4-Reinforce the Policy on an Ongoing Basis

“Keep drivers educated through regular training, workshops, and newsletters,” Iannuzzi advised. “Restate the policy and send it out to drivers on an annual basis, requiring drivers to review and sign it. This keeps the importance of the policy in the forefront.”

Another tool to help with reinforcement: “We’re seeing more fleets requiring drivers to take a quiz showing they understand the policy,” Iannuzzi said.

5-Monitor Compliance

If employees operate company vehicles and use company-issued phones, White said one option to deter distracted driving incidents is to require employees to execute a privacy waiver that allows for GPS tracking, enabling fleet managers to cross reference GPS reports with company phone records. “It’s not enough to be reactive, waiting for an incident to happen,” White said. “Be proactive about it, whether that’s double checking on drivers while they’re out on the road or by gathering and reviewing information through tracking use of company issued cell phones and/or company vehicles through GPS data.” White advised checking with company legal counsel about rules governing employee privacy before implementing monitoring.

6-Create a ‘Safe’ Environment for Employees to Report Policy Violations

Employees need to feel comfortable reporting distracted driving instances that they are aware of. “If employees are aware of an issue that could cause a public safety concern, they should be encouraged to come forward to management and report employees who are being reckless. It’s the best thing for the company — and the public at large,” White said.

7-Perform Periodic Policy Reviews

The emergence of new technologies will require changes to fleet policy. “The technology we see today, that we tend to write our policies about, may be completely different in two to three years,” Hayes said. “So, it’s important to risk managers and fleet managers to have a tight hold today on what is acceptable and what is not — and be flexible enough so that, as technology continues to change, the policy can be adjusted accordingly.”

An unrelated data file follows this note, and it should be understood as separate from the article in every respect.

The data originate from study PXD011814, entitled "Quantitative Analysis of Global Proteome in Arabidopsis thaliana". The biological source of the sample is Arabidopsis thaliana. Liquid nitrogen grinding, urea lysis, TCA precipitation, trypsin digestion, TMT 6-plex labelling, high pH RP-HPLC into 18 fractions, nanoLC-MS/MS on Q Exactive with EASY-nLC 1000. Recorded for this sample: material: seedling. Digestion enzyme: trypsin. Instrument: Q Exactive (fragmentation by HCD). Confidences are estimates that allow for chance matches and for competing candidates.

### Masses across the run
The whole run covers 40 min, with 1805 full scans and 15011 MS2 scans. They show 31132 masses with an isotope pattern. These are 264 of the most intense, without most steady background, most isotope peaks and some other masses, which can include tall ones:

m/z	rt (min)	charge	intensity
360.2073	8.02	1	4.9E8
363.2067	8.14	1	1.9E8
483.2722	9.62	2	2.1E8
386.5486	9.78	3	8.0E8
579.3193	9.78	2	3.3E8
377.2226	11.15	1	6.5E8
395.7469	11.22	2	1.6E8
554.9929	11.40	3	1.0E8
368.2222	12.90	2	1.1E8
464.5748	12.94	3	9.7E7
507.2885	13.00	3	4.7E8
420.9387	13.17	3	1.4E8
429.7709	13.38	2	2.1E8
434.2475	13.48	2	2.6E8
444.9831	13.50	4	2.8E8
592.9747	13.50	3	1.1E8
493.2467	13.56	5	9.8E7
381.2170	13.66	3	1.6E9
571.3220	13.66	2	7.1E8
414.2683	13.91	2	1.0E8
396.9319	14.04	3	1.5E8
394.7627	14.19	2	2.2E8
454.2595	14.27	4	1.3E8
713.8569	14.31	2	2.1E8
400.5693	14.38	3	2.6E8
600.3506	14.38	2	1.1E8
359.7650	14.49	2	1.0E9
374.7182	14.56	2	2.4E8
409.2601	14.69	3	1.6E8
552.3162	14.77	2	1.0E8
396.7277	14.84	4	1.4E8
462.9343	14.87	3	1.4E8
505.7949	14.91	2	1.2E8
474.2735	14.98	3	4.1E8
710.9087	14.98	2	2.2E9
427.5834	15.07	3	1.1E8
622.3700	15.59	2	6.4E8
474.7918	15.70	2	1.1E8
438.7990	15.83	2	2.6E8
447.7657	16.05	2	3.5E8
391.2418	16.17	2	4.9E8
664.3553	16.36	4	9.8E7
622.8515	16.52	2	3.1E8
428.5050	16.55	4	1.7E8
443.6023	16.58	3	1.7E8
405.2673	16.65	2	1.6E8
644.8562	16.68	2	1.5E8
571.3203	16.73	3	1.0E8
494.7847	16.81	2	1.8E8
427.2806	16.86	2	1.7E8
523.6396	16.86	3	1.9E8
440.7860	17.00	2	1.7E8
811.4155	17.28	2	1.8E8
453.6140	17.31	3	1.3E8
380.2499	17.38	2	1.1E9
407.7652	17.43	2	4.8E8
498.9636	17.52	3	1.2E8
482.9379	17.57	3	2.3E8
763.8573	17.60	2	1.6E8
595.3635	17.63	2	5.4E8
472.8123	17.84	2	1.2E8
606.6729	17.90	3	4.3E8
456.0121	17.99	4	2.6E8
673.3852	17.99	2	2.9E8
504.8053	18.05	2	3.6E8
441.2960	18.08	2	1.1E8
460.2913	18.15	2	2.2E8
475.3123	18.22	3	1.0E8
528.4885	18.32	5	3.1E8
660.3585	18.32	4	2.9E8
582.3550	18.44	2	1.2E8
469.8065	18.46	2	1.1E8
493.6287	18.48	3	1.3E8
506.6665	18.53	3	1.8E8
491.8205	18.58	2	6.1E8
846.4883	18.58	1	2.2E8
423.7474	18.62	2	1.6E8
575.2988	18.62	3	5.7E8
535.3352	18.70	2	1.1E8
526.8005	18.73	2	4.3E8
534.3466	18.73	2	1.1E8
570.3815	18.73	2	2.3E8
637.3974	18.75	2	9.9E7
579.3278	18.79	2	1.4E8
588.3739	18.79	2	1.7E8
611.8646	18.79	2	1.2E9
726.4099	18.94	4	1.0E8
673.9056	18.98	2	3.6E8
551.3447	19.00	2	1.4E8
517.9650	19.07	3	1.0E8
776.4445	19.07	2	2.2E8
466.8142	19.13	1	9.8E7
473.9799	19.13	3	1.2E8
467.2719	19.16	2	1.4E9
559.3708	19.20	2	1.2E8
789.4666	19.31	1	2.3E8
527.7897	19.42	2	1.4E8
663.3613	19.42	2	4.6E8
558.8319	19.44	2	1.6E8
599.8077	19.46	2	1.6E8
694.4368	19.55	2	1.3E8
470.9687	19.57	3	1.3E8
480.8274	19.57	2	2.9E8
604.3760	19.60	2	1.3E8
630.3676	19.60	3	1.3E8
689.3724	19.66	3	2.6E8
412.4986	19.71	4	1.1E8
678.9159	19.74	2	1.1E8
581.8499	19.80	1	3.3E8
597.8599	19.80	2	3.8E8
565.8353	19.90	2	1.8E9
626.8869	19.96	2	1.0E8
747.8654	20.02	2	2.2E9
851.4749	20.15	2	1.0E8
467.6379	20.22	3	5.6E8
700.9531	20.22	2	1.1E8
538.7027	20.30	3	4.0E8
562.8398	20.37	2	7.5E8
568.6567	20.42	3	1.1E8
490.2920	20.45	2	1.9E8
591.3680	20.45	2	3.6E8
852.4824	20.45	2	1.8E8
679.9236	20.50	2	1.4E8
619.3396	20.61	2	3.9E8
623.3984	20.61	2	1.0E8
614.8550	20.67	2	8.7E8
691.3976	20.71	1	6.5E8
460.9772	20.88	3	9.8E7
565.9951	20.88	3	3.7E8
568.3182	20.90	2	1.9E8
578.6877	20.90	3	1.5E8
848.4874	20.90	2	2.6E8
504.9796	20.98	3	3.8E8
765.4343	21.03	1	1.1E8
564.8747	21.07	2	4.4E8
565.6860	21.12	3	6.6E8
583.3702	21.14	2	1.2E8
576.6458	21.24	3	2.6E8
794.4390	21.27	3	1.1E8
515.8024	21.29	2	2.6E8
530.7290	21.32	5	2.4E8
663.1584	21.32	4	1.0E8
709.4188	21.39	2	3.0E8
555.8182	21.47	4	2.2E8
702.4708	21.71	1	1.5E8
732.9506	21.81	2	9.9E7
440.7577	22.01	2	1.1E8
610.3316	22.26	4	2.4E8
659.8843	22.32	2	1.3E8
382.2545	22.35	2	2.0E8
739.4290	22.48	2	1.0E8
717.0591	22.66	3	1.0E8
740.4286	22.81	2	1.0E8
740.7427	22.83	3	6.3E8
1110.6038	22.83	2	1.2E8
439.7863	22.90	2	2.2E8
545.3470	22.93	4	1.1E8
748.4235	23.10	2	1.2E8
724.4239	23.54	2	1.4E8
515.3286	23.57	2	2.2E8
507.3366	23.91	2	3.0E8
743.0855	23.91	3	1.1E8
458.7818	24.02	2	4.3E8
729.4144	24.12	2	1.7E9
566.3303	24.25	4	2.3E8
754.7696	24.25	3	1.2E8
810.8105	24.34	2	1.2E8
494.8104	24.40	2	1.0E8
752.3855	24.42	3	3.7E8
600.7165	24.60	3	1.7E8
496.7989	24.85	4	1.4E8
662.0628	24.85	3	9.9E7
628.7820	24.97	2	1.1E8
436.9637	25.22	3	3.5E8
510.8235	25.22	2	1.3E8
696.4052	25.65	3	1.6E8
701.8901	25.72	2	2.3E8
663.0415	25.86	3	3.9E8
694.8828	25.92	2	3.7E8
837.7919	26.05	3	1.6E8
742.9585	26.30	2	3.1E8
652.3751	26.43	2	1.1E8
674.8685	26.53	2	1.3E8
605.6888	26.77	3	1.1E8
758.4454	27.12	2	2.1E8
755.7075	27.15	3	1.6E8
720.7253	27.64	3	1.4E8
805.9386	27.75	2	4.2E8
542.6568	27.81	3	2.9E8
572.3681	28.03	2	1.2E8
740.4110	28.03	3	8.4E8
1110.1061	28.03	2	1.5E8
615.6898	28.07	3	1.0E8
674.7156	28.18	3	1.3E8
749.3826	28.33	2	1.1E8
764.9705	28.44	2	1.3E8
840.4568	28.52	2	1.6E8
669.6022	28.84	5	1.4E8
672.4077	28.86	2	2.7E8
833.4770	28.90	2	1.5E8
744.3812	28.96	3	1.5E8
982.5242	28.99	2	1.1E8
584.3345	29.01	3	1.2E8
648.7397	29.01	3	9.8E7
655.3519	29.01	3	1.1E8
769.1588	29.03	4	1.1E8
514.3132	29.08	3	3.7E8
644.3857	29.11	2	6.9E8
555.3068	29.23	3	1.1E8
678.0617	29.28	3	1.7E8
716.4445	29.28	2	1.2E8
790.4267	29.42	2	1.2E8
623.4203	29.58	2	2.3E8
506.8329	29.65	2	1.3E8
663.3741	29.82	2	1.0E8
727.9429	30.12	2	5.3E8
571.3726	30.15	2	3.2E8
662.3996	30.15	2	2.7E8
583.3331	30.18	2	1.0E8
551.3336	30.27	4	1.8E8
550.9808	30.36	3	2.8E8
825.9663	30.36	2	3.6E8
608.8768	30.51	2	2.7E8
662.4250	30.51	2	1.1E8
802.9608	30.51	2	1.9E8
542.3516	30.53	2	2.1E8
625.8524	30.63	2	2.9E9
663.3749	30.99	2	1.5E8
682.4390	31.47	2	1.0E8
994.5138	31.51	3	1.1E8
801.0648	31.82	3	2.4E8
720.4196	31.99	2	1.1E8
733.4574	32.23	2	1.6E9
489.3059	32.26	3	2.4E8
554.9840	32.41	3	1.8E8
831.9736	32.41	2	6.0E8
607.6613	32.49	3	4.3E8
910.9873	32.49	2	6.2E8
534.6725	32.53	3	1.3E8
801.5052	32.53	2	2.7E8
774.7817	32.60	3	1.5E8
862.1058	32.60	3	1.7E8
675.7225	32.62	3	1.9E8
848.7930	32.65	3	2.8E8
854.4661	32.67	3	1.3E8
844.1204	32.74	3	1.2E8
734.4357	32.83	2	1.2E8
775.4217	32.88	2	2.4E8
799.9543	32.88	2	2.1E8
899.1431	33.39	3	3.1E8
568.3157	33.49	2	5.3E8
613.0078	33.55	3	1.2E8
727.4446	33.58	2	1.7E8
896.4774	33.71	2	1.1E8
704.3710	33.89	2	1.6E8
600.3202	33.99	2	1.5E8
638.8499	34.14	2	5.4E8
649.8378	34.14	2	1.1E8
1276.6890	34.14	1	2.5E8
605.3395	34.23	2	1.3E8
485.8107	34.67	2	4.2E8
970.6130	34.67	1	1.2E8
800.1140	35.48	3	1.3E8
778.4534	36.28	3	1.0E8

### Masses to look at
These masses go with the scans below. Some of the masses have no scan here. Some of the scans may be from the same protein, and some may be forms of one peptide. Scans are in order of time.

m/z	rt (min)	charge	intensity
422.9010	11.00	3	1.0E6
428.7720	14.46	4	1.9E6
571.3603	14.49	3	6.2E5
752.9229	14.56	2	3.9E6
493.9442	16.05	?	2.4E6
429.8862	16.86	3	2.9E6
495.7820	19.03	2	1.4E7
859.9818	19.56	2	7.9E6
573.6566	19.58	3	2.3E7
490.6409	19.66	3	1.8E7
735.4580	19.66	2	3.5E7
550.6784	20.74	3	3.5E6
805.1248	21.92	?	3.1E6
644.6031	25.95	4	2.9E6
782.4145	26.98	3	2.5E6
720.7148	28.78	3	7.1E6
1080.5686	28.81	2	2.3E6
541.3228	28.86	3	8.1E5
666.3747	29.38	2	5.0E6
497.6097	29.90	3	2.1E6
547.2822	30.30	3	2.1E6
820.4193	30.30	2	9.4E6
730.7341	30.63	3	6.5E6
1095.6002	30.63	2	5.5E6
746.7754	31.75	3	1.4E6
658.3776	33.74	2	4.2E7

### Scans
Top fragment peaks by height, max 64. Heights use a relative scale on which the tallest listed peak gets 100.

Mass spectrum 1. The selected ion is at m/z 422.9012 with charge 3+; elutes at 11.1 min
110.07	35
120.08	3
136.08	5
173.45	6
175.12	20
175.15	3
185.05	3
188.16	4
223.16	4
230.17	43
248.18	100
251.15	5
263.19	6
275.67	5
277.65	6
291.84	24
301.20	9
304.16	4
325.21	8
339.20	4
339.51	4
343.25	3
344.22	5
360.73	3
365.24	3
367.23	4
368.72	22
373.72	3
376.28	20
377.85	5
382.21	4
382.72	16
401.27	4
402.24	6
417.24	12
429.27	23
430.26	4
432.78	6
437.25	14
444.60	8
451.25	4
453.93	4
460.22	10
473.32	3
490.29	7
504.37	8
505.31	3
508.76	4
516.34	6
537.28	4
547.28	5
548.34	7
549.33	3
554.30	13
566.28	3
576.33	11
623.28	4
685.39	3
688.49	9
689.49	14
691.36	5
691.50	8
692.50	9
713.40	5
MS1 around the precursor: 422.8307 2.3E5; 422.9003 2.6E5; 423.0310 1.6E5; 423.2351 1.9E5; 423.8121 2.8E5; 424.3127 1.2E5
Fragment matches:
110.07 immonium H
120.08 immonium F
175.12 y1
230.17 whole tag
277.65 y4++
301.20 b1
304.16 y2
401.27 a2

The Bottom Line

While you can’t completely eliminate the risk of litigation for distracted driving incidents, these strategies can at least help reduce exposure, according to Iannuzzi. “You’re demonstrating that you’re doing everything you possibly can do as a company to make sure drivers know and understand the guidelines and that you’re being proactive to enforce them,” he said.

Attorney White agreed. “Any time you’re brought before a court, it’s really important that you’re diligent about enforcing your policies. So, aside from having a policy in place, being able to demonstrate a history of enforcement will help solidify your credibility as a business that takes [curbing distracted driving] seriously,” he said.